"[the laity] have the right and even at times the duty to manifest to the sacred pastors their opinion on matters which pertain to the good of the Church and to make their opinion known to the rest of the Christian faithful, without prejudice to the integrity of faith and morals, with reverence toward their pastors, and attentive to common advantage and the dignity of persons." (212.3)

Mary is sensitive to God’s work and the movements of the Holy Spirit. As the story of the Annunciation makes clear, Mary encounters the angel Gabriel with a radical openness to his message and receptivity to God’s presence and plan for her life (Lk 1:26-38). In the Gospel of John, Mary plays a central role in Jesus’ first sign at the wedding at Cana (Jn 2:1-12). In Rosarium Virginis Mariae, John Paul II writes:

“the role she assumed at Cana in some way accompanies Christ throughout his ministry. The revelation made directly by the Father at the Baptism in the Jordan and echoed by John the Baptist is placed upon Mary's lips at Cana, and it becomes the great maternal counsel which Mary addresses to the Church of every age: ‘Do whatever he tells you’ (Jn 2:5). This counsel is a fitting introduction to the words and signs of Christ's public ministry.” (21)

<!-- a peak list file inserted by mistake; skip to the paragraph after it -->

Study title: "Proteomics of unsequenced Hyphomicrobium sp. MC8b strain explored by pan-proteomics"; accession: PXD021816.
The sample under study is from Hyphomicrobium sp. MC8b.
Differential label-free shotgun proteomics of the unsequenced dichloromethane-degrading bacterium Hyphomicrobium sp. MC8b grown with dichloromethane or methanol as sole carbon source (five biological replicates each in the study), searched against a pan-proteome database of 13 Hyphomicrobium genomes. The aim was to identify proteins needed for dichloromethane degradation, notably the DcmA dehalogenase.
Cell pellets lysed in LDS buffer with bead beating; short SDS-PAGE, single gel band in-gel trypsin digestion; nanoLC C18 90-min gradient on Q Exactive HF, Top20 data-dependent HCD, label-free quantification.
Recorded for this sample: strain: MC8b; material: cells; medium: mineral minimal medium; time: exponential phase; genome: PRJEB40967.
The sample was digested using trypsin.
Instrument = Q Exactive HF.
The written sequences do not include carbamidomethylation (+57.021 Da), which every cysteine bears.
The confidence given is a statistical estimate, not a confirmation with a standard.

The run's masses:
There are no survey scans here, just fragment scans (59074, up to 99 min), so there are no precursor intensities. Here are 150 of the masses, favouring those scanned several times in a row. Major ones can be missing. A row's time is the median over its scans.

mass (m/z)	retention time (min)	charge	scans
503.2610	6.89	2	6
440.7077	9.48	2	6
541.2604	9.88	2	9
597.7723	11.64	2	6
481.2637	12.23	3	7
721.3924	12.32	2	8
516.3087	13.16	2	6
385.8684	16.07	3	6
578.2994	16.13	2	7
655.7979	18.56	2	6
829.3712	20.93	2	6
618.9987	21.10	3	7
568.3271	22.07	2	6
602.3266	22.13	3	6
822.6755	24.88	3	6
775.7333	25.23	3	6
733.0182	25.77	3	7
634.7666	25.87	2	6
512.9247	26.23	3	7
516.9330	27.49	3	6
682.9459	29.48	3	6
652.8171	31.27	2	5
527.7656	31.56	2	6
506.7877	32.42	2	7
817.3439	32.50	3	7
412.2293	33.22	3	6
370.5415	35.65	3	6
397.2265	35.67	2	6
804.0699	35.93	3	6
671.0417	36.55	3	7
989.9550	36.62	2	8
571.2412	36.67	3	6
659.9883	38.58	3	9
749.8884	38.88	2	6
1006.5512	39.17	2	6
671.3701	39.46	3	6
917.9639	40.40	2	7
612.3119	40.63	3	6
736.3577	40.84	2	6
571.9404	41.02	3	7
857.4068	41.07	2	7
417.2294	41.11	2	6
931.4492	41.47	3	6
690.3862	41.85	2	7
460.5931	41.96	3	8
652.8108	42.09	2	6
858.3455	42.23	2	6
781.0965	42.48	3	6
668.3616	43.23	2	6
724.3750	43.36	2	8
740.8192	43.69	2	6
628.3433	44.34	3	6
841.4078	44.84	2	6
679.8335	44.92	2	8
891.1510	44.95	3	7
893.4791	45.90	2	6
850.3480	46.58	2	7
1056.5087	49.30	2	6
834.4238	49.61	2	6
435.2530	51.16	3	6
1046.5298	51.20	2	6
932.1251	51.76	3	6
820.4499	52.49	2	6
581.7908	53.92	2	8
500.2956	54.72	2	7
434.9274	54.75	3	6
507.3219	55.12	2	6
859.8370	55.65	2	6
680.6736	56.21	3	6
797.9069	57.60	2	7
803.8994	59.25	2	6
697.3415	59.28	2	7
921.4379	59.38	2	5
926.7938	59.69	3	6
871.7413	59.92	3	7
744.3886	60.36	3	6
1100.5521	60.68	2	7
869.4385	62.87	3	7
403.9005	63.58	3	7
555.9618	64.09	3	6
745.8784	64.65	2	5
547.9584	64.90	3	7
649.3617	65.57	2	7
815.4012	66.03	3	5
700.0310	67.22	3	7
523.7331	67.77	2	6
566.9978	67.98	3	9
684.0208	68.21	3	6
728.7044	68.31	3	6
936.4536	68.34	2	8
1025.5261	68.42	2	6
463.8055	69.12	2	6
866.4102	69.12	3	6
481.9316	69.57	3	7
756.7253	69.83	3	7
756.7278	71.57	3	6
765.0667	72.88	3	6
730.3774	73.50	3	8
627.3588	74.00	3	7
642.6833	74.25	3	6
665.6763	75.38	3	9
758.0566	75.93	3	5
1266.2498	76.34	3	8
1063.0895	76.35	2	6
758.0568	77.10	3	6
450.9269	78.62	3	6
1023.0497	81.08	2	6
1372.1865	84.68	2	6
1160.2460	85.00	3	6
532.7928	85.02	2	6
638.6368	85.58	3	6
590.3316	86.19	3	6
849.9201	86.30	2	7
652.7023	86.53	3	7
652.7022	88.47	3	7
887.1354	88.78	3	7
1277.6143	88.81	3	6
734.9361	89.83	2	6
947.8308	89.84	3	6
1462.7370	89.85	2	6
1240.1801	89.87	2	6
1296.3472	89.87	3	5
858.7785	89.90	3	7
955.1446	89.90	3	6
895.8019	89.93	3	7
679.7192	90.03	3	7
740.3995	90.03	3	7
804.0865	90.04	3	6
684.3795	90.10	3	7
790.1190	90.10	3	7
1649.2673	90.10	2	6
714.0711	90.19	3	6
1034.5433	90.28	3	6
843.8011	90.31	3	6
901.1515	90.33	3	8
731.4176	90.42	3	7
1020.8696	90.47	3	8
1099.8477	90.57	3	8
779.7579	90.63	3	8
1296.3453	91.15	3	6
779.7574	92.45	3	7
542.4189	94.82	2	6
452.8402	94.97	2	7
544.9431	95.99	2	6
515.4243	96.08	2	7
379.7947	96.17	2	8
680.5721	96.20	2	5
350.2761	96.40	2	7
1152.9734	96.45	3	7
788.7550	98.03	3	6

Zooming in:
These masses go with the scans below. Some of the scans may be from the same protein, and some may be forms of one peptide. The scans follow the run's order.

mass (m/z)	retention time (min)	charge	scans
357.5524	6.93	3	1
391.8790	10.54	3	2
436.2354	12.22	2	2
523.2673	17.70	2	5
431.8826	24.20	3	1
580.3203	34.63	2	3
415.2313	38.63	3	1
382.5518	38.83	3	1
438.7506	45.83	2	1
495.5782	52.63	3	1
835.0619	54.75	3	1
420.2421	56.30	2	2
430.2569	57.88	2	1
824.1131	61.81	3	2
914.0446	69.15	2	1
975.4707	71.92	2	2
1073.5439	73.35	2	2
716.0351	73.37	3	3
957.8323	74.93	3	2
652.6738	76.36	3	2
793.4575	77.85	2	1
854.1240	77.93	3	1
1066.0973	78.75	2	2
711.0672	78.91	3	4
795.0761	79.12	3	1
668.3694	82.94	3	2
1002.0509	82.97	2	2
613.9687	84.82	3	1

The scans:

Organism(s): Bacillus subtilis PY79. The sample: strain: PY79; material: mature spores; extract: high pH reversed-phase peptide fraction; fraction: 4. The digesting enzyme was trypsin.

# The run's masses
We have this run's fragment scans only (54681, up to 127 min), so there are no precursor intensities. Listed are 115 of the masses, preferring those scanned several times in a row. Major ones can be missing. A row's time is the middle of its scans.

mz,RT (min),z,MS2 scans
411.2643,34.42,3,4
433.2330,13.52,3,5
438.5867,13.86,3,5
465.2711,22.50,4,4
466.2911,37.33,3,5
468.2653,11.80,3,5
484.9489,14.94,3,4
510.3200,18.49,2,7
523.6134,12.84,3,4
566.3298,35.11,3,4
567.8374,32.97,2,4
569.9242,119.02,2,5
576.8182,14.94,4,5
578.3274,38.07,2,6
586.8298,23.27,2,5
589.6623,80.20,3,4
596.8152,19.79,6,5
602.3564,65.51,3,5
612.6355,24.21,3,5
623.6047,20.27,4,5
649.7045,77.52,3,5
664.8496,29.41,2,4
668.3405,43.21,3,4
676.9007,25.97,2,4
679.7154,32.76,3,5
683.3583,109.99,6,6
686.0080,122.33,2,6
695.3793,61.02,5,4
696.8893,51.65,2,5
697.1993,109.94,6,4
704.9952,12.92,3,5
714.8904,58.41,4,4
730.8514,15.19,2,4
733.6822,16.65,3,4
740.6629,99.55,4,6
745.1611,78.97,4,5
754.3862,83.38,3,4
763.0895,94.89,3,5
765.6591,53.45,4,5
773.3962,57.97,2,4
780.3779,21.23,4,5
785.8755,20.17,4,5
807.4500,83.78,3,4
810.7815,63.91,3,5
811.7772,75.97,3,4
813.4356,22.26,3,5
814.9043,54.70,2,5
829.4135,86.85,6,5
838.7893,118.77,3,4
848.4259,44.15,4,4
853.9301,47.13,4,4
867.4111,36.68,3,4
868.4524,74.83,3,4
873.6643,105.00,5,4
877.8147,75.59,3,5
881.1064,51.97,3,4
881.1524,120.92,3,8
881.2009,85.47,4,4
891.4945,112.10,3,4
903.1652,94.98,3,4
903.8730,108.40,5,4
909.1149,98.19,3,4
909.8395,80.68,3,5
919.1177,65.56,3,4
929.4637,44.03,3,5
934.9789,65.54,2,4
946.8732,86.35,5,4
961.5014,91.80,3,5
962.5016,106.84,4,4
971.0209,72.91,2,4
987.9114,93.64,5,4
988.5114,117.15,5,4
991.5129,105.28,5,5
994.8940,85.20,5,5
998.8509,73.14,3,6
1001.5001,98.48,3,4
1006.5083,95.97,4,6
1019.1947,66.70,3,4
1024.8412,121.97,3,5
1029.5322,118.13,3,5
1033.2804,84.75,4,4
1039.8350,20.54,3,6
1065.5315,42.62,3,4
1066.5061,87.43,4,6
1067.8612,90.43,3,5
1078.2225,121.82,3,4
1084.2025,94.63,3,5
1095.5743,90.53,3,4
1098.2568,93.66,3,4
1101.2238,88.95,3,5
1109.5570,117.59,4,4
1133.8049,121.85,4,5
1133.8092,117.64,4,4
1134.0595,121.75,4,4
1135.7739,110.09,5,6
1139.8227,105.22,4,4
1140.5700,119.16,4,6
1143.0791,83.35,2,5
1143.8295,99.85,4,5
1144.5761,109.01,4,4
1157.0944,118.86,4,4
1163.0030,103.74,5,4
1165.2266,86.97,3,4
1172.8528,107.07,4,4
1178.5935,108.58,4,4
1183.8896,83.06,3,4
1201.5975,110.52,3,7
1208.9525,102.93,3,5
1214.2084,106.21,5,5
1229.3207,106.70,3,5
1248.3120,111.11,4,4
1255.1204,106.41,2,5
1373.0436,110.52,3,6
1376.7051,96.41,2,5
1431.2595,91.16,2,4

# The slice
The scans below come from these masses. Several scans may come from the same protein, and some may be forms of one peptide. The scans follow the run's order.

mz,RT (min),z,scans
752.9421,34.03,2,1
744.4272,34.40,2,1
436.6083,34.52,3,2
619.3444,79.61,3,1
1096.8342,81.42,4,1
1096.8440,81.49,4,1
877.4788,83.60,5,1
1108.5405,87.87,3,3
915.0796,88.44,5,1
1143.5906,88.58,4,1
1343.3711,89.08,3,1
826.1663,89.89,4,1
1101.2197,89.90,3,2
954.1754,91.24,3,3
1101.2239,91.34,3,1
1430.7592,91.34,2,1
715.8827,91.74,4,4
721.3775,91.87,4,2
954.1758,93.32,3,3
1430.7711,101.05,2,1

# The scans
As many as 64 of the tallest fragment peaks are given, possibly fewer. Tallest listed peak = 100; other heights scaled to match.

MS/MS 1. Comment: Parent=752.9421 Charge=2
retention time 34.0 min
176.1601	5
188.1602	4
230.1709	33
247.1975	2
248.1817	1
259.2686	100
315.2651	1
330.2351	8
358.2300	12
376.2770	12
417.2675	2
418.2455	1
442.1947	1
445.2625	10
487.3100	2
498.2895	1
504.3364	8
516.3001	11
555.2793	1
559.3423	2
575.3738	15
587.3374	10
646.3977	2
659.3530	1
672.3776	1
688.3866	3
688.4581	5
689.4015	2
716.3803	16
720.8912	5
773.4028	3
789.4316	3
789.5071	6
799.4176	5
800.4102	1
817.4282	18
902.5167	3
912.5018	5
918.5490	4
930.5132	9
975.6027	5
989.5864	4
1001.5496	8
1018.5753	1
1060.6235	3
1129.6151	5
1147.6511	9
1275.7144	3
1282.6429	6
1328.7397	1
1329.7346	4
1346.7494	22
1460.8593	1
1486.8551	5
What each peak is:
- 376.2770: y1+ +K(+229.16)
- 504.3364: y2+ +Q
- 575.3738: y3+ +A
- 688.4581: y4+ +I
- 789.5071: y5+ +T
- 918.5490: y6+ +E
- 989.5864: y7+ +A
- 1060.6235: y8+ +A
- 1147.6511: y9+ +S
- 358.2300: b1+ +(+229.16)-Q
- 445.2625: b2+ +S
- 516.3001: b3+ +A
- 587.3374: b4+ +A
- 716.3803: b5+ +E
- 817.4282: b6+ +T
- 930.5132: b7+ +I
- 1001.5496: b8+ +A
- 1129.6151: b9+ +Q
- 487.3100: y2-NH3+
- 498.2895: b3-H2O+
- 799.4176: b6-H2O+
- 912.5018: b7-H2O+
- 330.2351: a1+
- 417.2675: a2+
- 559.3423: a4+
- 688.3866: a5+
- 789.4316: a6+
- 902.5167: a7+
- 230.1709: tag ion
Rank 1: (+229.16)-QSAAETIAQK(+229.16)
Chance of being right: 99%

Recognizing the divinity and authority of Jesus, Mary continuously points us towards Christ and to his mission.

Recognizing the divinity and authority of Jesus, Mary continuously points us towards Christ and to his mission.

An integral part of the Rite of Ordination is the election by the bishop and consent of the people. Recognizing the importance of the discernment of the Church, the bishop says, “We rely on the help of the Lord God and our Savior Jesus Christ, and we choose this man, our brother, for priesthood in the presbyteral order.” The people’s assent follows according to local custom. In Ordination liturgies for the Congregation of Holy Cross, it is at this point that the bishop welcomes several lay men and women to share testimonies of the ways in which the ordinandi have ministered well and embraced a life of priestly service. Families, residents, students, parishioners, and lay ministers come forward and affirm God’s hand in calling these men to serve the faithful as priests.